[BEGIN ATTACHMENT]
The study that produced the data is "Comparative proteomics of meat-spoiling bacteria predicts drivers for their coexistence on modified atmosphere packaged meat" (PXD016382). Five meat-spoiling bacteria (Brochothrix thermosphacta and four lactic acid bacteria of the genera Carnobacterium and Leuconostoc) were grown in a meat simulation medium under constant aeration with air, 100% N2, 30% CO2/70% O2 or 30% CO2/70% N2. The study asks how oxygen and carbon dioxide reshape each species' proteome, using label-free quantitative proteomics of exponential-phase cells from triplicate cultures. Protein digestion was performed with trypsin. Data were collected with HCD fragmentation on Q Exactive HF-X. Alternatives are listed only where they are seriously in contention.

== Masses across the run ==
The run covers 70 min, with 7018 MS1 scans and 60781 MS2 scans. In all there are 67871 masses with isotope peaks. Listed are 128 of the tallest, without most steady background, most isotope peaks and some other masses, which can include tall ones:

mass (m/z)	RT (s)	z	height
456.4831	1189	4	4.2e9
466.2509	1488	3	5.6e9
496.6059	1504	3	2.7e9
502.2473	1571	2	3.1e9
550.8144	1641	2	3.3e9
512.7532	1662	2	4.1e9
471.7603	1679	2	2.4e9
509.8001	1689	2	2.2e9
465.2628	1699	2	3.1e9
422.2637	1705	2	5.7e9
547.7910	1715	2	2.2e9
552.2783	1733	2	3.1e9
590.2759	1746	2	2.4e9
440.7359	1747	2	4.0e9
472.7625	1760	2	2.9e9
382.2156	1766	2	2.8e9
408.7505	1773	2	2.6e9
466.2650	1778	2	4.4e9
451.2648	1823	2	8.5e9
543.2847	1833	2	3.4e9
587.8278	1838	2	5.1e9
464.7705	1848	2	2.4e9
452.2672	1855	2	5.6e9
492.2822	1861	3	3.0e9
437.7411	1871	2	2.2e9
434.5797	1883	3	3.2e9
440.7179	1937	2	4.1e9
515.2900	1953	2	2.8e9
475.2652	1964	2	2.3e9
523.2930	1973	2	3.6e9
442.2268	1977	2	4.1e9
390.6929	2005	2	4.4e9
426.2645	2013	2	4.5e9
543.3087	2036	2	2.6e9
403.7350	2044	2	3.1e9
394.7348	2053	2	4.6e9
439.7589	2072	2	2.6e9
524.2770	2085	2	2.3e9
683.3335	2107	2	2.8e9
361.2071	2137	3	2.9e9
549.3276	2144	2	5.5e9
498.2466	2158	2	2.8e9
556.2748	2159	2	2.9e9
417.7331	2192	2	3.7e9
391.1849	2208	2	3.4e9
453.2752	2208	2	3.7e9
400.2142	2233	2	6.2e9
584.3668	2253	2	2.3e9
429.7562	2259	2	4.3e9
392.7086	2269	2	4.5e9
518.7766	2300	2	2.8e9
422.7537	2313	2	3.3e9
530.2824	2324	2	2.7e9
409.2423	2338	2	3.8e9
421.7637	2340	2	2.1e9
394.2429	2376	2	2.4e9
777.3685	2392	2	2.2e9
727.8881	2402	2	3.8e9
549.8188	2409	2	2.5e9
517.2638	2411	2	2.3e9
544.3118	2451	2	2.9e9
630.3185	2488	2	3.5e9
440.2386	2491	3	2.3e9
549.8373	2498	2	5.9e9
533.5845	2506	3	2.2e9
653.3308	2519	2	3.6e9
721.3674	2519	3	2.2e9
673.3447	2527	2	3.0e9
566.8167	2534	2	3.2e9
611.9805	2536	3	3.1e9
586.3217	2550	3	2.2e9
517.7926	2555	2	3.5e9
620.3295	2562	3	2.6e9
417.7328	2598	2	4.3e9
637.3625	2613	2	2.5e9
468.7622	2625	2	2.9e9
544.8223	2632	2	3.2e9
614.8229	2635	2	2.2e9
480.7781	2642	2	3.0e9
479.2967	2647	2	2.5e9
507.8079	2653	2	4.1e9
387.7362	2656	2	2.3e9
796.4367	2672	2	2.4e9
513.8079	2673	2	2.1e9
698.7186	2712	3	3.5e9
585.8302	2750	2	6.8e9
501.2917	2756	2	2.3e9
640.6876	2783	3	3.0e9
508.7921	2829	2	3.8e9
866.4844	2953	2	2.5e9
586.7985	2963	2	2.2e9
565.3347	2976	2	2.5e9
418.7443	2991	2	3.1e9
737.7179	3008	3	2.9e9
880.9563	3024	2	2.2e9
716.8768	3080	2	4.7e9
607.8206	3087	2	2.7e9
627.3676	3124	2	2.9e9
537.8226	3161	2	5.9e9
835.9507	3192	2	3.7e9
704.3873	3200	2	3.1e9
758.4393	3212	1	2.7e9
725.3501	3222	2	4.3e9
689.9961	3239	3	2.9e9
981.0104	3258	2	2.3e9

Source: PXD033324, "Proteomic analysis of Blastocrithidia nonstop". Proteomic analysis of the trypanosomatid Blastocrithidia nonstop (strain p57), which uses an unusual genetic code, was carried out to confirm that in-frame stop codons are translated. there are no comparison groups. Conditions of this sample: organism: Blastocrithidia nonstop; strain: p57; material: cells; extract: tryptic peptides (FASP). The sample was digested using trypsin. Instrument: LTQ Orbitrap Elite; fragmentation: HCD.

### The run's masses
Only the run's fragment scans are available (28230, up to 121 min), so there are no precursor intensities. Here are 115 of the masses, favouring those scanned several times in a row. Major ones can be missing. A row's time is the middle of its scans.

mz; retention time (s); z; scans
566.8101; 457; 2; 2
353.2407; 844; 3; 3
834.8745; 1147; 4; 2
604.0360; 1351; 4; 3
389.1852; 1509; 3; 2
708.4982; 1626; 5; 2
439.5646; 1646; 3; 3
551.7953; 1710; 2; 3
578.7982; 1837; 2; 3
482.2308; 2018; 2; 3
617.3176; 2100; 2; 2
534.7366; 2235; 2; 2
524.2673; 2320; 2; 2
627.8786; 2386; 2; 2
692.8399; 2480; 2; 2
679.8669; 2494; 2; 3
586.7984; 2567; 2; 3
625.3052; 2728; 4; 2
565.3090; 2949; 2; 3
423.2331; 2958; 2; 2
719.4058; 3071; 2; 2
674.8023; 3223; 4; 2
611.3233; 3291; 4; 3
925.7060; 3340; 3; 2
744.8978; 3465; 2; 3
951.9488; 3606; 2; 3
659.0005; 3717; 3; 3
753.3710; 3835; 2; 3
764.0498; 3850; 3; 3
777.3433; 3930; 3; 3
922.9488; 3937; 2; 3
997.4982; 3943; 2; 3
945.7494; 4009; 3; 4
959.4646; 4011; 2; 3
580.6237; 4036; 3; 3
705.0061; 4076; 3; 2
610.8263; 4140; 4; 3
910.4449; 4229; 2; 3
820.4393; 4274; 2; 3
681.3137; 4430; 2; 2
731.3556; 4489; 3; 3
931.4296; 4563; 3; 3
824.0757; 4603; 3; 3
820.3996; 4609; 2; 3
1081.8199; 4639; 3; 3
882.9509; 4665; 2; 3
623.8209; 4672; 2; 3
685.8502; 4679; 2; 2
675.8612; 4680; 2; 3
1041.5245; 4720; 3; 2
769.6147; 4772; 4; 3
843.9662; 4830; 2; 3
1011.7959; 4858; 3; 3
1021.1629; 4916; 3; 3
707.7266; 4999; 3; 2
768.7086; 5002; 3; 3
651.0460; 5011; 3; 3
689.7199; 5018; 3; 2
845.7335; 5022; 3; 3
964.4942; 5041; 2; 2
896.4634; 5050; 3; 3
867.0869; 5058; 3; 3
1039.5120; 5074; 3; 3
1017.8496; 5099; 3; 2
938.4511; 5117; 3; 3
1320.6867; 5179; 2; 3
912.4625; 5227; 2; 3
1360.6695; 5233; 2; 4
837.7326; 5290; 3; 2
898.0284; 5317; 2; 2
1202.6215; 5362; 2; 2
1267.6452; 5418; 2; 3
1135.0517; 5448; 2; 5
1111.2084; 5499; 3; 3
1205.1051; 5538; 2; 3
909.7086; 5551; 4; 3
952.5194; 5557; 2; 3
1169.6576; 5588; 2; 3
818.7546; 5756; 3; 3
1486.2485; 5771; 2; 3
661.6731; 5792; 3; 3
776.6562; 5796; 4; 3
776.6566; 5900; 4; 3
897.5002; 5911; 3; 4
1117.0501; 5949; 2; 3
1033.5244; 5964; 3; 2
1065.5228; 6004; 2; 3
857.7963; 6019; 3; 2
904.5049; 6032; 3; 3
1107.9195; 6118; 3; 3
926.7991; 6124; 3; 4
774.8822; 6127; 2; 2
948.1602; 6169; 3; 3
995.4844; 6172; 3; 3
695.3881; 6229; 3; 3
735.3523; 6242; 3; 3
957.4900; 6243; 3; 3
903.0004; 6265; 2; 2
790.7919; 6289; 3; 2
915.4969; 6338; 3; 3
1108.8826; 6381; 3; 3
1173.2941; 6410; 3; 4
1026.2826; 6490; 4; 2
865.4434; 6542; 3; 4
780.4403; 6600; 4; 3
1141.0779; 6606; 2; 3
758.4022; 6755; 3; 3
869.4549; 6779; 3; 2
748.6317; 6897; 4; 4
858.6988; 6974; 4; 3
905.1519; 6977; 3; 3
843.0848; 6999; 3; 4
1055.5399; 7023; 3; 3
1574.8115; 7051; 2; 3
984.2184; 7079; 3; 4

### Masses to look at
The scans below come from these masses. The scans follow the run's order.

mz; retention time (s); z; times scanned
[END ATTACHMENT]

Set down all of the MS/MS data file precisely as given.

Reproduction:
The study that produced the data is "Comparative proteomics of meat-spoiling bacteria predicts drivers for their coexistence on modified atmosphere packaged meat" (PXD016382). Five meat-spoiling bacteria (Brochothrix thermosphacta and four lactic acid bacteria of the genera Carnobacterium and Leuconostoc) were grown in a meat simulation medium under constant aeration with air, 100% N2, 30% CO2/70% O2 or 30% CO2/70% N2. The study asks how oxygen and carbon dioxide reshape each species' proteome, using label-free quantitative proteomics of exponential-phase cells from triplicate cultures. Protein digestion was performed with trypsin. Data were collected with HCD fragmentation on Q Exactive HF-X. Alternatives are listed only where they are seriously in contention.

== Masses across the run ==
The run covers 70 min, with 7018 MS1 scans and 60781 MS2 scans. In all there are 67871 masses with isotope peaks. Listed are 128 of the tallest, without most steady background, most isotope peaks and some other masses, which can include tall ones:

mass (m/z)	RT (s)	z	height
456.4831	1189	4	4.2e9
466.2509	1488	3	5.6e9
496.6059	1504	3	2.7e9
502.2473	1571	2	3.1e9
550.8144	1641	2	3.3e9
512.7532	1662	2	4.1e9
471.7603	1679	2	2.4e9
509.8001	1689	2	2.2e9
465.2628	1699	2	3.1e9
422.2637	1705	2	5.7e9
547.7910	1715	2	2.2e9
552.2783	1733	2	3.1e9
590.2759	1746	2	2.4e9
440.7359	1747	2	4.0e9
472.7625	1760	2	2.9e9
382.2156	1766	2	2.8e9
408.7505	1773	2	2.6e9
466.2650	1778	2	4.4e9
451.2648	1823	2	8.5e9
543.2847	1833	2	3.4e9
587.8278	1838	2	5.1e9
464.7705	1848	2	2.4e9
452.2672	1855	2	5.6e9
492.2822	1861	3	3.0e9
437.7411	1871	2	2.2e9
434.5797	1883	3	3.2e9
440.7179	1937	2	4.1e9
515.2900	1953	2	2.8e9
475.2652	1964	2	2.3e9
523.2930	1973	2	3.6e9
442.2268	1977	2	4.1e9
390.6929	2005	2	4.4e9
426.2645	2013	2	4.5e9
543.3087	2036	2	2.6e9
403.7350	2044	2	3.1e9
394.7348	2053	2	4.6e9
439.7589	2072	2	2.6e9
524.2770	2085	2	2.3e9
683.3335	2107	2	2.8e9
361.2071	2137	3	2.9e9
549.3276	2144	2	5.5e9
498.2466	2158	2	2.8e9
556.2748	2159	2	2.9e9
417.7331	2192	2	3.7e9
391.1849	2208	2	3.4e9
453.2752	2208	2	3.7e9
400.2142	2233	2	6.2e9
584.3668	2253	2	2.3e9
429.7562	2259	2	4.3e9
392.7086	2269	2	4.5e9
518.7766	2300	2	2.8e9
422.7537	2313	2	3.3e9
530.2824	2324	2	2.7e9
409.2423	2338	2	3.8e9
421.7637	2340	2	2.1e9
394.2429	2376	2	2.4e9
777.3685	2392	2	2.2e9
727.8881	2402	2	3.8e9
549.8188	2409	2	2.5e9
517.2638	2411	2	2.3e9
544.3118	2451	2	2.9e9
630.3185	2488	2	3.5e9
440.2386	2491	3	2.3e9
549.8373	2498	2	5.9e9
533.5845	2506	3	2.2e9
653.3308	2519	2	3.6e9
721.3674	2519	3	2.2e9
673.3447	2527	2	3.0e9
566.8167	2534	2	3.2e9
611.9805	2536	3	3.1e9
586.3217	2550	3	2.2e9
517.7926	2555	2	3.5e9
620.3295	2562	3	2.6e9
417.7328	2598	2	4.3e9
637.3625	2613	2	2.5e9
468.7622	2625	2	2.9e9
544.8223	2632	2	3.2e9
614.8229	2635	2	2.2e9
480.7781	2642	2	3.0e9
479.2967	2647	2	2.5e9
507.8079	2653	2	4.1e9
387.7362	2656	2	2.3e9
796.4367	2672	2	2.4e9
513.8079	2673	2	2.1e9
698.7186	2712	3	3.5e9
585.8302	2750	2	6.8e9
501.2917	2756	2	2.3e9
640.6876	2783	3	3.0e9
508.7921	2829	2	3.8e9
866.4844	2953	2	2.5e9
586.7985	2963	2	2.2e9
565.3347	2976	2	2.5e9
418.7443	2991	2	3.1e9
737.7179	3008	3	2.9e9
880.9563	3024	2	2.2e9
716.8768	3080	2	4.7e9
607.8206	3087	2	2.7e9
627.3676	3124	2	2.9e9
537.8226	3161	2	5.9e9
835.9507	3192	2	3.7e9
704.3873	3200	2	3.1e9
758.4393	3212	1	2.7e9
725.3501	3222	2	4.3e9
689.9961	3239	3	2.9e9
981.0104	3258	2	2.3e9

Source: PXD033324, "Proteomic analysis of Blastocrithidia nonstop". Proteomic analysis of the trypanosomatid Blastocrithidia nonstop (strain p57), which uses an unusual genetic code, was carried out to confirm that in-frame stop codons are translated. there are no comparison groups. Conditions of this sample: organism: Blastocrithidia nonstop; strain: p57; material: cells; extract: tryptic peptides (FASP). The sample was digested using trypsin. Instrument: LTQ Orbitrap Elite; fragmentation: HCD.

### The run's masses
Only the run's fragment scans are available (28230, up to 121 min), so there are no precursor intensities. Here are 115 of the masses, favouring those scanned several times in a row. Major ones can be missing. A row's time is the middle of its scans.

mz; retention time (s); z; scans
566.8101; 457; 2; 2
353.2407; 844; 3; 3
834.8745; 1147; 4; 2
604.0360; 1351; 4; 3
389.1852; 1509; 3; 2
708.4982; 1626; 5; 2
439.5646; 1646; 3; 3
551.7953; 1710; 2; 3
578.7982; 1837; 2; 3
482.2308; 2018; 2; 3
617.3176; 2100; 2; 2
534.7366; 2235; 2; 2
524.2673; 2320; 2; 2
627.8786; 2386; 2; 2
692.8399; 2480; 2; 2
679.8669; 2494; 2; 3
586.7984; 2567; 2; 3
625.3052; 2728; 4; 2
565.3090; 2949; 2; 3
423.2331; 2958; 2; 2
719.4058; 3071; 2; 2
674.8023; 3223; 4; 2
611.3233; 3291; 4; 3
925.7060; 3340; 3; 2
744.8978; 3465; 2; 3
951.9488; 3606; 2; 3
659.0005; 3717; 3; 3
753.3710; 3835; 2; 3
764.0498; 3850; 3; 3
777.3433; 3930; 3; 3
922.9488; 3937; 2; 3
997.4982; 3943; 2; 3
945.7494; 4009; 3; 4
959.4646; 4011; 2; 3
580.6237; 4036; 3; 3
705.0061; 4076; 3; 2
610.8263; 4140; 4; 3
910.4449; 4229; 2; 3
820.4393; 4274; 2; 3
681.3137; 4430; 2; 2
731.3556; 4489; 3; 3
931.4296; 4563; 3; 3
824.0757; 4603; 3; 3
820.3996; 4609; 2; 3
1081.8199; 4639; 3; 3
882.9509; 4665; 2; 3
623.8209; 4672; 2; 3
685.8502; 4679; 2; 2
675.8612; 4680; 2; 3
1041.5245; 4720; 3; 2
769.6147; 4772; 4; 3
843.9662; 4830; 2; 3
1011.7959; 4858; 3; 3
1021.1629; 4916; 3; 3
707.7266; 4999; 3; 2
768.7086; 5002; 3; 3
651.0460; 5011; 3; 3
689.7199; 5018; 3; 2
845.7335; 5022; 3; 3
964.4942; 5041; 2; 2
896.4634; 5050; 3; 3
867.0869; 5058; 3; 3
1039.5120; 5074; 3; 3
1017.8496; 5099; 3; 2
938.4511; 5117; 3; 3
1320.6867; 5179; 2; 3
912.4625; 5227; 2; 3
1360.6695; 5233; 2; 4
837.7326; 5290; 3; 2
898.0284; 5317; 2; 2
1202.6215; 5362; 2; 2
1267.6452; 5418; 2; 3
1135.0517; 5448; 2; 5
1111.2084; 5499; 3; 3
1205.1051; 5538; 2; 3
909.7086; 5551; 4; 3
952.5194; 5557; 2; 3
1169.6576; 5588; 2; 3
818.7546; 5756; 3; 3
1486.2485; 5771; 2; 3
661.6731; 5792; 3; 3
776.6562; 5796; 4; 3
776.6566; 5900; 4; 3
897.5002; 5911; 3; 4
1117.0501; 5949; 2; 3
1033.5244; 5964; 3; 2
1065.5228; 6004; 2; 3
857.7963; 6019; 3; 2
904.5049; 6032; 3; 3
1107.9195; 6118; 3; 3
926.7991; 6124; 3; 4
774.8822; 6127; 2; 2
948.1602; 6169; 3; 3
995.4844; 6172; 3; 3
695.3881; 6229; 3; 3
735.3523; 6242; 3; 3
957.4900; 6243; 3; 3
903.0004; 6265; 2; 2
790.7919; 6289; 3; 2
915.4969; 6338; 3; 3
1108.8826; 6381; 3; 3
1173.2941; 6410; 3; 4
1026.2826; 6490; 4; 2
865.4434; 6542; 3; 4
780.4403; 6600; 4; 3
1141.0779; 6606; 2; 3
758.4022; 6755; 3; 3
869.4549; 6779; 3; 2
748.6317; 6897; 4; 4
858.6988; 6974; 4; 3
905.1519; 6977; 3; 3
843.0848; 6999; 3; 4
1055.5399; 7023; 3; 3
1574.8115; 7051; 2; 3
984.2184; 7079; 3; 4

### Masses to look at
The scans below come from these masses. The scans follow the run's order.

mz; retention time (s); z; times scanned